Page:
Crash that trapped West Oahu residents triggers another call for bypass road
HONOLULU (HawaiiNewsNow) - A car crash in Ko Olina Monday night that shut down all lanes of Farrington Highway in both directions has residents and lawmakers revisiting a push for alternate routes for the Waianae Coast.
There were no major injuries. However, traffic was at a standstill for more than an hour.
"It's starting to become more of a topic because one little accident can basically shut down the entire coastline. That's why we're trying to push the idea of the bypass road,” said Waianae resident Marc Paaluhi.
The state senator for the area said she would like to see a bypass road from Lualualei Naval Road to Ko Olina.
“If we can get to Ko Olina, then from there we will have a true bypass road because Campbell Estate and DOT have partnered and they’re going to make a road that goes from Ko Olina to Kapolei,” said Sen. Maile Shimabukuro.
Shimabukuro said the legislature allocated $8 million for a bypass road, but the funding was only enough to go to Nanakuli Avenue and residents who live in the area didn’t want it.
“When the community heard these plans, understandably, there was a lot of concern because Nanakuli Avenue is one of the main arteries that goes through the Hawaiian Homestead in Nanakuli,” Shimabukuro said.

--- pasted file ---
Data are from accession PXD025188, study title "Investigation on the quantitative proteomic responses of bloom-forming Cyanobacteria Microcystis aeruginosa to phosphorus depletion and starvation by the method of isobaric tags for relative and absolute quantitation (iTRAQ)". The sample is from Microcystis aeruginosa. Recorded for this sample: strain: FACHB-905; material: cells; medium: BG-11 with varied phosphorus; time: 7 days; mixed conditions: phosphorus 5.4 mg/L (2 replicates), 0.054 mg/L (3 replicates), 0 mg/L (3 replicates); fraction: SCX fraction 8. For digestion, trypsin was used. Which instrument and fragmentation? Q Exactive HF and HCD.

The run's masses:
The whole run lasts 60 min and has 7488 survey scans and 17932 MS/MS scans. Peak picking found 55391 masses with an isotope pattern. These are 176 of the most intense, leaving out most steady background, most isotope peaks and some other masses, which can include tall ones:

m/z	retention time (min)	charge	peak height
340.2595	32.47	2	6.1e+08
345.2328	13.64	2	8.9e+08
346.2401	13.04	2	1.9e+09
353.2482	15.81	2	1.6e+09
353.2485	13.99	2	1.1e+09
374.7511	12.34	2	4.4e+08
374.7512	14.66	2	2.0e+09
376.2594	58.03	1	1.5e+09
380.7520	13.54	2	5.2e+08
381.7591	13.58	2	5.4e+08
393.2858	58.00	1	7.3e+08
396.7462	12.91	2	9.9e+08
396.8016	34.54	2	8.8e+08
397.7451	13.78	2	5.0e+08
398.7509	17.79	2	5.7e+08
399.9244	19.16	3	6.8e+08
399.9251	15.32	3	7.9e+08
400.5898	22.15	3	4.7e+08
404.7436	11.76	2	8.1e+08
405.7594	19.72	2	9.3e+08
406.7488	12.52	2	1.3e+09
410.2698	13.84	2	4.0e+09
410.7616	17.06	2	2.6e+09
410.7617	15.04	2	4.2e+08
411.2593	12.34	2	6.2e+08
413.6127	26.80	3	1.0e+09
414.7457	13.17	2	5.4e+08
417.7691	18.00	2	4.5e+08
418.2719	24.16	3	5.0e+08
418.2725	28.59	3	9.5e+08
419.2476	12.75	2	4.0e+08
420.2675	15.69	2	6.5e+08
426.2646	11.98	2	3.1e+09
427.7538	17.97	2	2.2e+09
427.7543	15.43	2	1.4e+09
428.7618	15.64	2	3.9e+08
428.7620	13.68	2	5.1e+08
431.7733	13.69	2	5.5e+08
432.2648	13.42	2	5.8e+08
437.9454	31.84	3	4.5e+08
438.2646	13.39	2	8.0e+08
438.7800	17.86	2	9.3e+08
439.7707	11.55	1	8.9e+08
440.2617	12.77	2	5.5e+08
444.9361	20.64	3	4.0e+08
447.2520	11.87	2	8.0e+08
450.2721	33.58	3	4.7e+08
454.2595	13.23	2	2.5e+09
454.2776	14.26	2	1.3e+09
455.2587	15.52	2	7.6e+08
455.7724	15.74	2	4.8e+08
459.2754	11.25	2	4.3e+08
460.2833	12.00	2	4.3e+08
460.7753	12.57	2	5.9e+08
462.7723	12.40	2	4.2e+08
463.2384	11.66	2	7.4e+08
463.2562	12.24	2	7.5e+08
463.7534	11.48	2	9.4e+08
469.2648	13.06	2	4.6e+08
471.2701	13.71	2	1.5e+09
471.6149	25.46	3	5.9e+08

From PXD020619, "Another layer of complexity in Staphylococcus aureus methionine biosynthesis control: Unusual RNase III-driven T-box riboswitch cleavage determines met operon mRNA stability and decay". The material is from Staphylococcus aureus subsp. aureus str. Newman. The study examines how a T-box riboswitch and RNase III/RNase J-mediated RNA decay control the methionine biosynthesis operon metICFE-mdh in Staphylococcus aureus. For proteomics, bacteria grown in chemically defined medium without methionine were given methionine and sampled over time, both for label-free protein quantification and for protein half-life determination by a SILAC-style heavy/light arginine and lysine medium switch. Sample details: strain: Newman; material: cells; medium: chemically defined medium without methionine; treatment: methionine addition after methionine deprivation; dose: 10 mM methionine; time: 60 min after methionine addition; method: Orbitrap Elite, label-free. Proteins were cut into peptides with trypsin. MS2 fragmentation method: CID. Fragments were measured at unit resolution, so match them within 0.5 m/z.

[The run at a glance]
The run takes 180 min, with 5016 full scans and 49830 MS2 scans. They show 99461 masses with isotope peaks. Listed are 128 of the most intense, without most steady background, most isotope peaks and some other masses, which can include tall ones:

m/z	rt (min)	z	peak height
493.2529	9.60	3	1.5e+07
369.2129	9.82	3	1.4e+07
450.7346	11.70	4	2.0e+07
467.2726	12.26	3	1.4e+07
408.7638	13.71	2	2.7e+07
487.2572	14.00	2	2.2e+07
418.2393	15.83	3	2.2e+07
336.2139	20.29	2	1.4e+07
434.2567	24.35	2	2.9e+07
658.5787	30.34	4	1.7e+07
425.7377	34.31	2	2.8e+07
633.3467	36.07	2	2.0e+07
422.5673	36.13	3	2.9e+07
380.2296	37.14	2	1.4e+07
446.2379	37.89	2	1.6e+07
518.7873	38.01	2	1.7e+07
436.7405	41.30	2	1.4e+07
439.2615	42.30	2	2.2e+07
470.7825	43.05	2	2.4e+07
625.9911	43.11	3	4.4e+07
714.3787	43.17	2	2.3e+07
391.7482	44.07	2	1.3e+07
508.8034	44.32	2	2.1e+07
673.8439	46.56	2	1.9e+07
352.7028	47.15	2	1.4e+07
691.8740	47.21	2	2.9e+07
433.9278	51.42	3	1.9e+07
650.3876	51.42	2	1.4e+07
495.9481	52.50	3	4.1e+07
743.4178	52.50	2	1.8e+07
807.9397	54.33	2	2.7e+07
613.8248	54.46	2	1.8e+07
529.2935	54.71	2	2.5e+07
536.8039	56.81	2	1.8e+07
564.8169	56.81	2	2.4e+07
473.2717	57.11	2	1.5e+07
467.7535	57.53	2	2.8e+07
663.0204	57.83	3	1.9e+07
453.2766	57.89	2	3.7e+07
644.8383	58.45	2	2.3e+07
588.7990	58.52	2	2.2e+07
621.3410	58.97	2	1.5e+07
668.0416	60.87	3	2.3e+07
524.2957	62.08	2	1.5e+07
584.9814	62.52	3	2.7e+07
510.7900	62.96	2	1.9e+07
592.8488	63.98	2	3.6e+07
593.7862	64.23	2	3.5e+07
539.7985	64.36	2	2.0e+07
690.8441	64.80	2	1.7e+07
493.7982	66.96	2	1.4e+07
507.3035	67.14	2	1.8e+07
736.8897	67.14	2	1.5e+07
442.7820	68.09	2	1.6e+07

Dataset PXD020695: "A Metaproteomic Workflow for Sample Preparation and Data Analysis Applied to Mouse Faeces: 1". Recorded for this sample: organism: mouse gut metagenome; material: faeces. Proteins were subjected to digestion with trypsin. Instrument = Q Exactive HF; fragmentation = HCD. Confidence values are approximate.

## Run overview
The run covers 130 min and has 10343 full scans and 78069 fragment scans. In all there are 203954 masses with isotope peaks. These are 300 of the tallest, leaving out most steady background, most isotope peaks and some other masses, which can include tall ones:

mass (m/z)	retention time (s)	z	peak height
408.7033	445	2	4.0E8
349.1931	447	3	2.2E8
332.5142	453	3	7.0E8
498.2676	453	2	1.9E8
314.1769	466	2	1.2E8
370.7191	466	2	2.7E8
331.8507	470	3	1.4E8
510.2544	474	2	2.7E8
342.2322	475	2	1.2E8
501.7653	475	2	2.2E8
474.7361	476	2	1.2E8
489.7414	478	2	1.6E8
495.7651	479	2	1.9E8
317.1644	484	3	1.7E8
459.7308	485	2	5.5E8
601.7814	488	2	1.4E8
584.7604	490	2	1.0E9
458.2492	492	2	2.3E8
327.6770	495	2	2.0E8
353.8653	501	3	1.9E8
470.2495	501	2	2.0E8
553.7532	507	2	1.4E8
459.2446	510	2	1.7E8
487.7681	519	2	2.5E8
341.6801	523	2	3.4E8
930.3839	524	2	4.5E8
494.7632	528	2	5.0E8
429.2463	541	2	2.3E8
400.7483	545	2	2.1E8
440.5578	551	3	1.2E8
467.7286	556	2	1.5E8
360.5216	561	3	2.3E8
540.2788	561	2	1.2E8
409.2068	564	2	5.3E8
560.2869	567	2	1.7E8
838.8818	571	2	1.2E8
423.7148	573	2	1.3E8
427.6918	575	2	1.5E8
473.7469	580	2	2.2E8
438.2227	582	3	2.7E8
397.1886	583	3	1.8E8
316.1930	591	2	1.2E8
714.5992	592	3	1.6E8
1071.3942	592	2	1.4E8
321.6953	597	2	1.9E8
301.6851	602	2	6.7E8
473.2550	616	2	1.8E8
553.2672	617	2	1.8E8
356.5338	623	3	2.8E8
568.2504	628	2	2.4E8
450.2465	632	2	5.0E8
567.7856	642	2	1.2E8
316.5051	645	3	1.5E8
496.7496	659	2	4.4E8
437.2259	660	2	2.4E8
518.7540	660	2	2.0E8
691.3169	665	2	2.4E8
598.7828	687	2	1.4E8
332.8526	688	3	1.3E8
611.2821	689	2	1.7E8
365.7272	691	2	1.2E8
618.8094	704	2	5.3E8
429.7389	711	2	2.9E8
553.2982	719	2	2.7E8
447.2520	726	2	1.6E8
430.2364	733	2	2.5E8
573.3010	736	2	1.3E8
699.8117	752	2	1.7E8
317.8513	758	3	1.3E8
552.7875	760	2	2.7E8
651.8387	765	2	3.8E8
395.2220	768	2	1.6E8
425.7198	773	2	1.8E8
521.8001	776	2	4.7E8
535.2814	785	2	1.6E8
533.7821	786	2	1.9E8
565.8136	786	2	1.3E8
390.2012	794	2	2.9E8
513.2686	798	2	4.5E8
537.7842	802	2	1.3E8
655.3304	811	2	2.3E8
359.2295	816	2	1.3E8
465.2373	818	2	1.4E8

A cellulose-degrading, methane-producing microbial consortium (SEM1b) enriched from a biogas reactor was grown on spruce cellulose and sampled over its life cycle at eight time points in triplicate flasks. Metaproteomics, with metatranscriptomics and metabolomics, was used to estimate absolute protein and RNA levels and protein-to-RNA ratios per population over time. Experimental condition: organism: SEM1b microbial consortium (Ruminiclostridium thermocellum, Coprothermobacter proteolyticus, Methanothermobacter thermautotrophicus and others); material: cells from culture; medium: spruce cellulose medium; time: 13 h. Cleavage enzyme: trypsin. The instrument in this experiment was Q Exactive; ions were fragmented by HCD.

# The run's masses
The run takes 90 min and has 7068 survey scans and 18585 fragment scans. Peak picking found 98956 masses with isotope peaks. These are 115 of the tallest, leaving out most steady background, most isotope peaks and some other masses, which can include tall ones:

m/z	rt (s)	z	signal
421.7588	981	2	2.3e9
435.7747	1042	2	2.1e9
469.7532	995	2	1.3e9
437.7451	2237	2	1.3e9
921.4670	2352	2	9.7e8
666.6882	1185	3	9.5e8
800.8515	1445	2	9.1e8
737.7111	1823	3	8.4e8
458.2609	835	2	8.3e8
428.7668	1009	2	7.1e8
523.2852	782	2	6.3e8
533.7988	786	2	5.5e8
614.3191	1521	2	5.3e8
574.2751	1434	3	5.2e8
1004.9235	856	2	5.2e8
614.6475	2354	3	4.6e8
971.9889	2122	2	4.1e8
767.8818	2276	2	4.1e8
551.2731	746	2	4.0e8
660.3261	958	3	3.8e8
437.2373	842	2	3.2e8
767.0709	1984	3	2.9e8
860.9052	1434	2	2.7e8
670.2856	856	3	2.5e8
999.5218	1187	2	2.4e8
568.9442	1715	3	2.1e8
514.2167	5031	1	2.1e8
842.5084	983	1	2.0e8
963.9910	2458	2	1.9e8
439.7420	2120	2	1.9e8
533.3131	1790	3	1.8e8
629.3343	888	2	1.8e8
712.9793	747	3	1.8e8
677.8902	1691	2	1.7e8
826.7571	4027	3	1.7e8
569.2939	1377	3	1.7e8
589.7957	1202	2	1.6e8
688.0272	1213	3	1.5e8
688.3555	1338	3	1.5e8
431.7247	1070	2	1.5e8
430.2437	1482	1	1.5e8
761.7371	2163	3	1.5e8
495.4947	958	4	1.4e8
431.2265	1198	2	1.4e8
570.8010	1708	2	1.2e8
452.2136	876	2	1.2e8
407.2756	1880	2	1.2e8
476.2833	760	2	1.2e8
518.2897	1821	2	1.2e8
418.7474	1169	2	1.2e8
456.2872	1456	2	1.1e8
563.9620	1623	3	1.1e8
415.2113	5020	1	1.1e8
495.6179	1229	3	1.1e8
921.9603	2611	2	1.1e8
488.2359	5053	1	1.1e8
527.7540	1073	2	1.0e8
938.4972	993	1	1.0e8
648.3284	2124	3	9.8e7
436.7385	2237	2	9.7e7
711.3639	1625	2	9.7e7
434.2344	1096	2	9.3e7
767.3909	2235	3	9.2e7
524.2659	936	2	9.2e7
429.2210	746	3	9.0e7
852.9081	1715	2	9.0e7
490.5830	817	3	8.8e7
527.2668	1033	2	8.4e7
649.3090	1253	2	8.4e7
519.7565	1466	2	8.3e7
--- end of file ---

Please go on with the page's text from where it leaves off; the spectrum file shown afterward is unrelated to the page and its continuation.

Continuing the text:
“When the reality set in that this is going to be a 24/7 road that would use the artery of Nanakuli Avenue and then connect from there to Lualualei Naval Road, the community just wasn’t quite ready for that.”
Paaluhi said roads coming down from the mountains would be a lot less invasive to the communities.
“Take a road mauka from the Kunia Plains up following the natural contour of the mountain range bringing down veins into the different communities,” said Paaluhi. “So it would be dedicated for the people who actually live out here rather than those that would just be coming to sight see or do business – they can stay on Farrington.”
Honolulu City Councilwoman for the coast said in her opinion, the solution isn’t just more roads, it is more jobs.
“I’ve seen a lot of government leaders promote spending a lot of money for traffic relief but really the most economical solution is to take advantage of the new economic opportunity zones the federal government has proposed,” said Kymberly Pine. “Create business economic centers within varies community that have difficulty times with their traffic congestion. That would tremendously help Waianae and encouraging residents from never even having to leave the coast.”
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